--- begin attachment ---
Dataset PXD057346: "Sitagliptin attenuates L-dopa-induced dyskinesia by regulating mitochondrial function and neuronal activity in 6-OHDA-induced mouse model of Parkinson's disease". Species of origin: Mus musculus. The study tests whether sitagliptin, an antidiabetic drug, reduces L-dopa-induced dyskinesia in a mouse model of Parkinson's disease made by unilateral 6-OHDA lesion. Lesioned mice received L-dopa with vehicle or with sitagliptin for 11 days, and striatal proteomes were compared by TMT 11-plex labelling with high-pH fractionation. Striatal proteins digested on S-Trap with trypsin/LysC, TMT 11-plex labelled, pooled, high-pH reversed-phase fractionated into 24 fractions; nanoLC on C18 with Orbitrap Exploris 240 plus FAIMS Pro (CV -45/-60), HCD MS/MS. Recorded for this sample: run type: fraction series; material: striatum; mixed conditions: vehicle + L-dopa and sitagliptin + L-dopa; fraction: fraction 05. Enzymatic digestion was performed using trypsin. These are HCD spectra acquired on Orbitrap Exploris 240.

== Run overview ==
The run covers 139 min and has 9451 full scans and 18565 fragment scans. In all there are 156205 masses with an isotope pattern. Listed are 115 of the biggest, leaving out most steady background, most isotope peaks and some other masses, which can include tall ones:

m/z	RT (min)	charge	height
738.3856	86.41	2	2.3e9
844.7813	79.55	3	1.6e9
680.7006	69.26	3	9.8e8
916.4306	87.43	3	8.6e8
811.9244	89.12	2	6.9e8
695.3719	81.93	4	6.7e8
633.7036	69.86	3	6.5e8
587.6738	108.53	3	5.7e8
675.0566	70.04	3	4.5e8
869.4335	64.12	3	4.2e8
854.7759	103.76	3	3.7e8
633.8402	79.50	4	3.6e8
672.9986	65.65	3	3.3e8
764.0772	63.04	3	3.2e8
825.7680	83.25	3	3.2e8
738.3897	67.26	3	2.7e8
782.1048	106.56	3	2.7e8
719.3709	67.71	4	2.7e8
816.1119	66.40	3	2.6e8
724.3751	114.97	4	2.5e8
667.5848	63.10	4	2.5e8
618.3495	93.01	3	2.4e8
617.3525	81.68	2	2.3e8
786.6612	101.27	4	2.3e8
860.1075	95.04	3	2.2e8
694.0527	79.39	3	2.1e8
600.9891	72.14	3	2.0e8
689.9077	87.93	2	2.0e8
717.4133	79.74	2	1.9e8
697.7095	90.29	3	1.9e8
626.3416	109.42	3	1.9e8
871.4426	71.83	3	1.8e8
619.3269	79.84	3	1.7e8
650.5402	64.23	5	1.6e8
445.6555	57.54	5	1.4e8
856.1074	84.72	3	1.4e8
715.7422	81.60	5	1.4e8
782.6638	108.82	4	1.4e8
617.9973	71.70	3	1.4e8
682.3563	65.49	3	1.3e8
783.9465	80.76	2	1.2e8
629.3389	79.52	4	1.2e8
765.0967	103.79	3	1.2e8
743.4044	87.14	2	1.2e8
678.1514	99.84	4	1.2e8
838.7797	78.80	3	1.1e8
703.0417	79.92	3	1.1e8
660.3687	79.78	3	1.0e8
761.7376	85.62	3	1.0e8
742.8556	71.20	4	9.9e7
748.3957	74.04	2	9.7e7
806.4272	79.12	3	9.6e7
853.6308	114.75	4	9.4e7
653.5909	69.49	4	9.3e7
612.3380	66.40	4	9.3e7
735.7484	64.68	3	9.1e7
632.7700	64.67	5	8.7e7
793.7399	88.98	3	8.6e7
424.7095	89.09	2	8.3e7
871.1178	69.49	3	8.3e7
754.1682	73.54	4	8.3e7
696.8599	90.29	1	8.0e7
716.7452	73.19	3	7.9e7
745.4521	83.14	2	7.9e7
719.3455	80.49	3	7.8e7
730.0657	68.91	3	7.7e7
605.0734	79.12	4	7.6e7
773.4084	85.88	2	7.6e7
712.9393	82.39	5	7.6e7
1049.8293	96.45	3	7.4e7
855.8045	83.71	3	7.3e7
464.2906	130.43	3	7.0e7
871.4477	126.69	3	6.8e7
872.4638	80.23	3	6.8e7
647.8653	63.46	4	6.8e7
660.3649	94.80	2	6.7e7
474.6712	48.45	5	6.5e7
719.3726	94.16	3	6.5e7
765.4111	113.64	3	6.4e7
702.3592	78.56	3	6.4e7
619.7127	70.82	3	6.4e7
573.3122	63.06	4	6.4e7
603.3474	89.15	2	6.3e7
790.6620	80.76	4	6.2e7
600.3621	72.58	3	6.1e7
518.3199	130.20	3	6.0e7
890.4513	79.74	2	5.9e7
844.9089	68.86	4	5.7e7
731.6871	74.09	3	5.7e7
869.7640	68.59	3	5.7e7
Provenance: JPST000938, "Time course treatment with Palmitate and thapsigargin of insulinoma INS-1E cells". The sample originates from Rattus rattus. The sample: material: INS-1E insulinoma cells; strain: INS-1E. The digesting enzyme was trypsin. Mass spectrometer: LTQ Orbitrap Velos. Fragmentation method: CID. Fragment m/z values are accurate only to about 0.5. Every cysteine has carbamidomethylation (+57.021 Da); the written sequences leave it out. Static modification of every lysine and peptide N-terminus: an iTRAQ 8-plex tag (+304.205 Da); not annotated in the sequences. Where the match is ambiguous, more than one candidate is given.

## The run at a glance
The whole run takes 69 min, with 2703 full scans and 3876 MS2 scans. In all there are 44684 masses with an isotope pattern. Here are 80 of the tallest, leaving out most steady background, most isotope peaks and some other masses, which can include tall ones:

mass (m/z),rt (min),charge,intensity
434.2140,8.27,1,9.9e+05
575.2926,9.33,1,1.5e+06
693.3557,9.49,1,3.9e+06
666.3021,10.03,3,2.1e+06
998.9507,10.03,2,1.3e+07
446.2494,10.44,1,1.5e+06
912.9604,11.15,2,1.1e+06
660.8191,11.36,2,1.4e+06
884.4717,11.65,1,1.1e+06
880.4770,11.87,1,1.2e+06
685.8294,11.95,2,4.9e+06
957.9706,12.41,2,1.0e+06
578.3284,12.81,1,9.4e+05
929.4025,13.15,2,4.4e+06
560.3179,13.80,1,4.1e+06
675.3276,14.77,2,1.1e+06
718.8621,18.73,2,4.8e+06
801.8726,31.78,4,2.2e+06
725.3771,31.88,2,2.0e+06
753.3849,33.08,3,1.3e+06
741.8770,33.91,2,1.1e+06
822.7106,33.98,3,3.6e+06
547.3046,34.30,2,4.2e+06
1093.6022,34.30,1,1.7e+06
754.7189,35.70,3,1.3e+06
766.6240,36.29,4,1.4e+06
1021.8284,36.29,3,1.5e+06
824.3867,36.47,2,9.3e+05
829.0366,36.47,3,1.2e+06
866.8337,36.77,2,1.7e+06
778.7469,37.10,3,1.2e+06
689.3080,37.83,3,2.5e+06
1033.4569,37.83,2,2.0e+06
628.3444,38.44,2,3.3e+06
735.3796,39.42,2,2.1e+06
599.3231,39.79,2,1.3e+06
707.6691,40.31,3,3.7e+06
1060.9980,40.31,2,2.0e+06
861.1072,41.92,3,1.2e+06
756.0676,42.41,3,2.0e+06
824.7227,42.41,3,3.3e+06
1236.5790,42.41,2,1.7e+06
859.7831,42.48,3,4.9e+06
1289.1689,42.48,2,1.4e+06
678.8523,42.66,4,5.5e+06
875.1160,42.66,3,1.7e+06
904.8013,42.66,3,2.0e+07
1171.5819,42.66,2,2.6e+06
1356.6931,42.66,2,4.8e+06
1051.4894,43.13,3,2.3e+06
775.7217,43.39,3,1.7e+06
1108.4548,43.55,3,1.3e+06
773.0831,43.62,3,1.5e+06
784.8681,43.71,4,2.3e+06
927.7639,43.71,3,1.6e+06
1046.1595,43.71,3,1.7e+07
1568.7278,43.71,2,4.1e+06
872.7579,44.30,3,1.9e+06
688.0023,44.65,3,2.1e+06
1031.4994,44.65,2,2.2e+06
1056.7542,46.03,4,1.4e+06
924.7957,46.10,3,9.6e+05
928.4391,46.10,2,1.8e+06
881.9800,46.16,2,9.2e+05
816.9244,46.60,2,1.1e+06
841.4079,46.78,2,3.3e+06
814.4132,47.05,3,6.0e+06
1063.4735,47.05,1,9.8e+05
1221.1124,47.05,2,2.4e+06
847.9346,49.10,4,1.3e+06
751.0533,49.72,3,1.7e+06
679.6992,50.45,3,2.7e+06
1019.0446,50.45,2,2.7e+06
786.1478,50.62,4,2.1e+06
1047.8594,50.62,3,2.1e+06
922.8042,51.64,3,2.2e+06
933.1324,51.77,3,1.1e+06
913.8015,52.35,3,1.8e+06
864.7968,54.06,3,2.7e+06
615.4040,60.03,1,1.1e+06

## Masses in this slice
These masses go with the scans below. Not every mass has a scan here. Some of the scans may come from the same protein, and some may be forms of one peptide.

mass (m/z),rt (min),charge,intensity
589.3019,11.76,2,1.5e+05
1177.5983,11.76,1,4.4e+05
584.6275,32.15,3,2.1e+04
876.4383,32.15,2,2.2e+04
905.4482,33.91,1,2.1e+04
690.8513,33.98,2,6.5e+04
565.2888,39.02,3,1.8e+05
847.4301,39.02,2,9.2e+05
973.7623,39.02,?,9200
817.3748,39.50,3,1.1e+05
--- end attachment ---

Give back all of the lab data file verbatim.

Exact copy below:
Dataset PXD057346: "Sitagliptin attenuates L-dopa-induced dyskinesia by regulating mitochondrial function and neuronal activity in 6-OHDA-induced mouse model of Parkinson's disease". Species of origin: Mus musculus. The study tests whether sitagliptin, an antidiabetic drug, reduces L-dopa-induced dyskinesia in a mouse model of Parkinson's disease made by unilateral 6-OHDA lesion. Lesioned mice received L-dopa with vehicle or with sitagliptin for 11 days, and striatal proteomes were compared by TMT 11-plex labelling with high-pH fractionation. Striatal proteins digested on S-Trap with trypsin/LysC, TMT 11-plex labelled, pooled, high-pH reversed-phase fractionated into 24 fractions; nanoLC on C18 with Orbitrap Exploris 240 plus FAIMS Pro (CV -45/-60), HCD MS/MS. Recorded for this sample: run type: fraction series; material: striatum; mixed conditions: vehicle + L-dopa and sitagliptin + L-dopa; fraction: fraction 05. Enzymatic digestion was performed using trypsin. These are HCD spectra acquired on Orbitrap Exploris 240.

== Run overview ==
The run covers 139 min and has 9451 full scans and 18565 fragment scans. In all there are 156205 masses with an isotope pattern. Listed are 115 of the biggest, leaving out most steady background, most isotope peaks and some other masses, which can include tall ones:

m/z	RT (min)	charge	height
738.3856	86.41	2	2.3e9
844.7813	79.55	3	1.6e9
680.7006	69.26	3	9.8e8
916.4306	87.43	3	8.6e8
811.9244	89.12	2	6.9e8
695.3719	81.93	4	6.7e8
633.7036	69.86	3	6.5e8
587.6738	108.53	3	5.7e8
675.0566	70.04	3	4.5e8
869.4335	64.12	3	4.2e8
854.7759	103.76	3	3.7e8
633.8402	79.50	4	3.6e8
672.9986	65.65	3	3.3e8
764.0772	63.04	3	3.2e8
825.7680	83.25	3	3.2e8
738.3897	67.26	3	2.7e8
782.1048	106.56	3	2.7e8
719.3709	67.71	4	2.7e8
816.1119	66.40	3	2.6e8
724.3751	114.97	4	2.5e8
667.5848	63.10	4	2.5e8
618.3495	93.01	3	2.4e8
617.3525	81.68	2	2.3e8
786.6612	101.27	4	2.3e8
860.1075	95.04	3	2.2e8
694.0527	79.39	3	2.1e8
600.9891	72.14	3	2.0e8
689.9077	87.93	2	2.0e8
717.4133	79.74	2	1.9e8
697.7095	90.29	3	1.9e8
626.3416	109.42	3	1.9e8
871.4426	71.83	3	1.8e8
619.3269	79.84	3	1.7e8
650.5402	64.23	5	1.6e8
445.6555	57.54	5	1.4e8
856.1074	84.72	3	1.4e8
715.7422	81.60	5	1.4e8
782.6638	108.82	4	1.4e8
617.9973	71.70	3	1.4e8
682.3563	65.49	3	1.3e8
783.9465	80.76	2	1.2e8
629.3389	79.52	4	1.2e8
765.0967	103.79	3	1.2e8
743.4044	87.14	2	1.2e8
678.1514	99.84	4	1.2e8
838.7797	78.80	3	1.1e8
703.0417	79.92	3	1.1e8
660.3687	79.78	3	1.0e8
761.7376	85.62	3	1.0e8
742.8556	71.20	4	9.9e7
748.3957	74.04	2	9.7e7
806.4272	79.12	3	9.6e7
853.6308	114.75	4	9.4e7
653.5909	69.49	4	9.3e7
612.3380	66.40	4	9.3e7
735.7484	64.68	3	9.1e7
632.7700	64.67	5	8.7e7
793.7399	88.98	3	8.6e7
424.7095	89.09	2	8.3e7
871.1178	69.49	3	8.3e7
754.1682	73.54	4	8.3e7
696.8599	90.29	1	8.0e7
716.7452	73.19	3	7.9e7
745.4521	83.14	2	7.9e7
719.3455	80.49	3	7.8e7
730.0657	68.91	3	7.7e7
605.0734	79.12	4	7.6e7
773.4084	85.88	2	7.6e7
712.9393	82.39	5	7.6e7
1049.8293	96.45	3	7.4e7
855.8045	83.71	3	7.3e7
464.2906	130.43	3	7.0e7
871.4477	126.69	3	6.8e7
872.4638	80.23	3	6.8e7
647.8653	63.46	4	6.8e7
660.3649	94.80	2	6.7e7
474.6712	48.45	5	6.5e7
719.3726	94.16	3	6.5e7
765.4111	113.64	3	6.4e7
702.3592	78.56	3	6.4e7
619.7127	70.82	3	6.4e7
573.3122	63.06	4	6.4e7
603.3474	89.15	2	6.3e7
790.6620	80.76	4	6.2e7
600.3621	72.58	3	6.1e7
518.3199	130.20	3	6.0e7
890.4513	79.74	2	5.9e7
844.9089	68.86	4	5.7e7
731.6871	74.09	3	5.7e7
869.7640	68.59	3	5.7e7
Provenance: JPST000938, "Time course treatment with Palmitate and thapsigargin of insulinoma INS-1E cells". The sample originates from Rattus rattus. The sample: material: INS-1E insulinoma cells; strain: INS-1E. The digesting enzyme was trypsin. Mass spectrometer: LTQ Orbitrap Velos. Fragmentation method: CID. Fragment m/z values are accurate only to about 0.5. Every cysteine has carbamidomethylation (+57.021 Da); the written sequences leave it out. Static modification of every lysine and peptide N-terminus: an iTRAQ 8-plex tag (+304.205 Da); not annotated in the sequences. Where the match is ambiguous, more than one candidate is given.

## The run at a glance
The whole run takes 69 min, with 2703 full scans and 3876 MS2 scans. In all there are 44684 masses with an isotope pattern. Here are 80 of the tallest, leaving out most steady background, most isotope peaks and some other masses, which can include tall ones:

mass (m/z),rt (min),charge,intensity
434.2140,8.27,1,9.9e+05
575.2926,9.33,1,1.5e+06
693.3557,9.49,1,3.9e+06
666.3021,10.03,3,2.1e+06
998.9507,10.03,2,1.3e+07
446.2494,10.44,1,1.5e+06
912.9604,11.15,2,1.1e+06
660.8191,11.36,2,1.4e+06
884.4717,11.65,1,1.1e+06
880.4770,11.87,1,1.2e+06
685.8294,11.95,2,4.9e+06
957.9706,12.41,2,1.0e+06
578.3284,12.81,1,9.4e+05
929.4025,13.15,2,4.4e+06
560.3179,13.80,1,4.1e+06
675.3276,14.77,2,1.1e+06
718.8621,18.73,2,4.8e+06
801.8726,31.78,4,2.2e+06
725.3771,31.88,2,2.0e+06
753.3849,33.08,3,1.3e+06
741.8770,33.91,2,1.1e+06
822.7106,33.98,3,3.6e+06
547.3046,34.30,2,4.2e+06
1093.6022,34.30,1,1.7e+06
754.7189,35.70,3,1.3e+06
766.6240,36.29,4,1.4e+06
1021.8284,36.29,3,1.5e+06
824.3867,36.47,2,9.3e+05
829.0366,36.47,3,1.2e+06
866.8337,36.77,2,1.7e+06
778.7469,37.10,3,1.2e+06
689.3080,37.83,3,2.5e+06
1033.4569,37.83,2,2.0e+06
628.3444,38.44,2,3.3e+06
735.3796,39.42,2,2.1e+06
599.3231,39.79,2,1.3e+06
707.6691,40.31,3,3.7e+06
1060.9980,40.31,2,2.0e+06
861.1072,41.92,3,1.2e+06
756.0676,42.41,3,2.0e+06
824.7227,42.41,3,3.3e+06
1236.5790,42.41,2,1.7e+06
859.7831,42.48,3,4.9e+06
1289.1689,42.48,2,1.4e+06
678.8523,42.66,4,5.5e+06
875.1160,42.66,3,1.7e+06
904.8013,42.66,3,2.0e+07
1171.5819,42.66,2,2.6e+06
1356.6931,42.66,2,4.8e+06
1051.4894,43.13,3,2.3e+06
775.7217,43.39,3,1.7e+06
1108.4548,43.55,3,1.3e+06
773.0831,43.62,3,1.5e+06
784.8681,43.71,4,2.3e+06
927.7639,43.71,3,1.6e+06
1046.1595,43.71,3,1.7e+07
1568.7278,43.71,2,4.1e+06
872.7579,44.30,3,1.9e+06
688.0023,44.65,3,2.1e+06
1031.4994,44.65,2,2.2e+06
1056.7542,46.03,4,1.4e+06
924.7957,46.10,3,9.6e+05
928.4391,46.10,2,1.8e+06
881.9800,46.16,2,9.2e+05
816.9244,46.60,2,1.1e+06
841.4079,46.78,2,3.3e+06
814.4132,47.05,3,6.0e+06
1063.4735,47.05,1,9.8e+05
1221.1124,47.05,2,2.4e+06
847.9346,49.10,4,1.3e+06
751.0533,49.72,3,1.7e+06
679.6992,50.45,3,2.7e+06
1019.0446,50.45,2,2.7e+06
786.1478,50.62,4,2.1e+06
1047.8594,50.62,3,2.1e+06
922.8042,51.64,3,2.2e+06
933.1324,51.77,3,1.1e+06
913.8015,52.35,3,1.8e+06
864.7968,54.06,3,2.7e+06
615.4040,60.03,1,1.1e+06

## Masses in this slice
These masses go with the scans below. Not every mass has a scan here. Some of the scans may come from the same protein, and some may be forms of one peptide.

mass (m/z),rt (min),charge,intensity
589.3019,11.76,2,1.5e+05
1177.5983,11.76,1,4.4e+05
584.6275,32.15,3,2.1e+04
876.4383,32.15,2,2.2e+04
905.4482,33.91,1,2.1e+04
690.8513,33.98,2,6.5e+04
565.2888,39.02,3,1.8e+05
847.4301,39.02,2,9.2e+05
973.7623,39.02,?,9200
817.3748,39.50,3,1.1e+05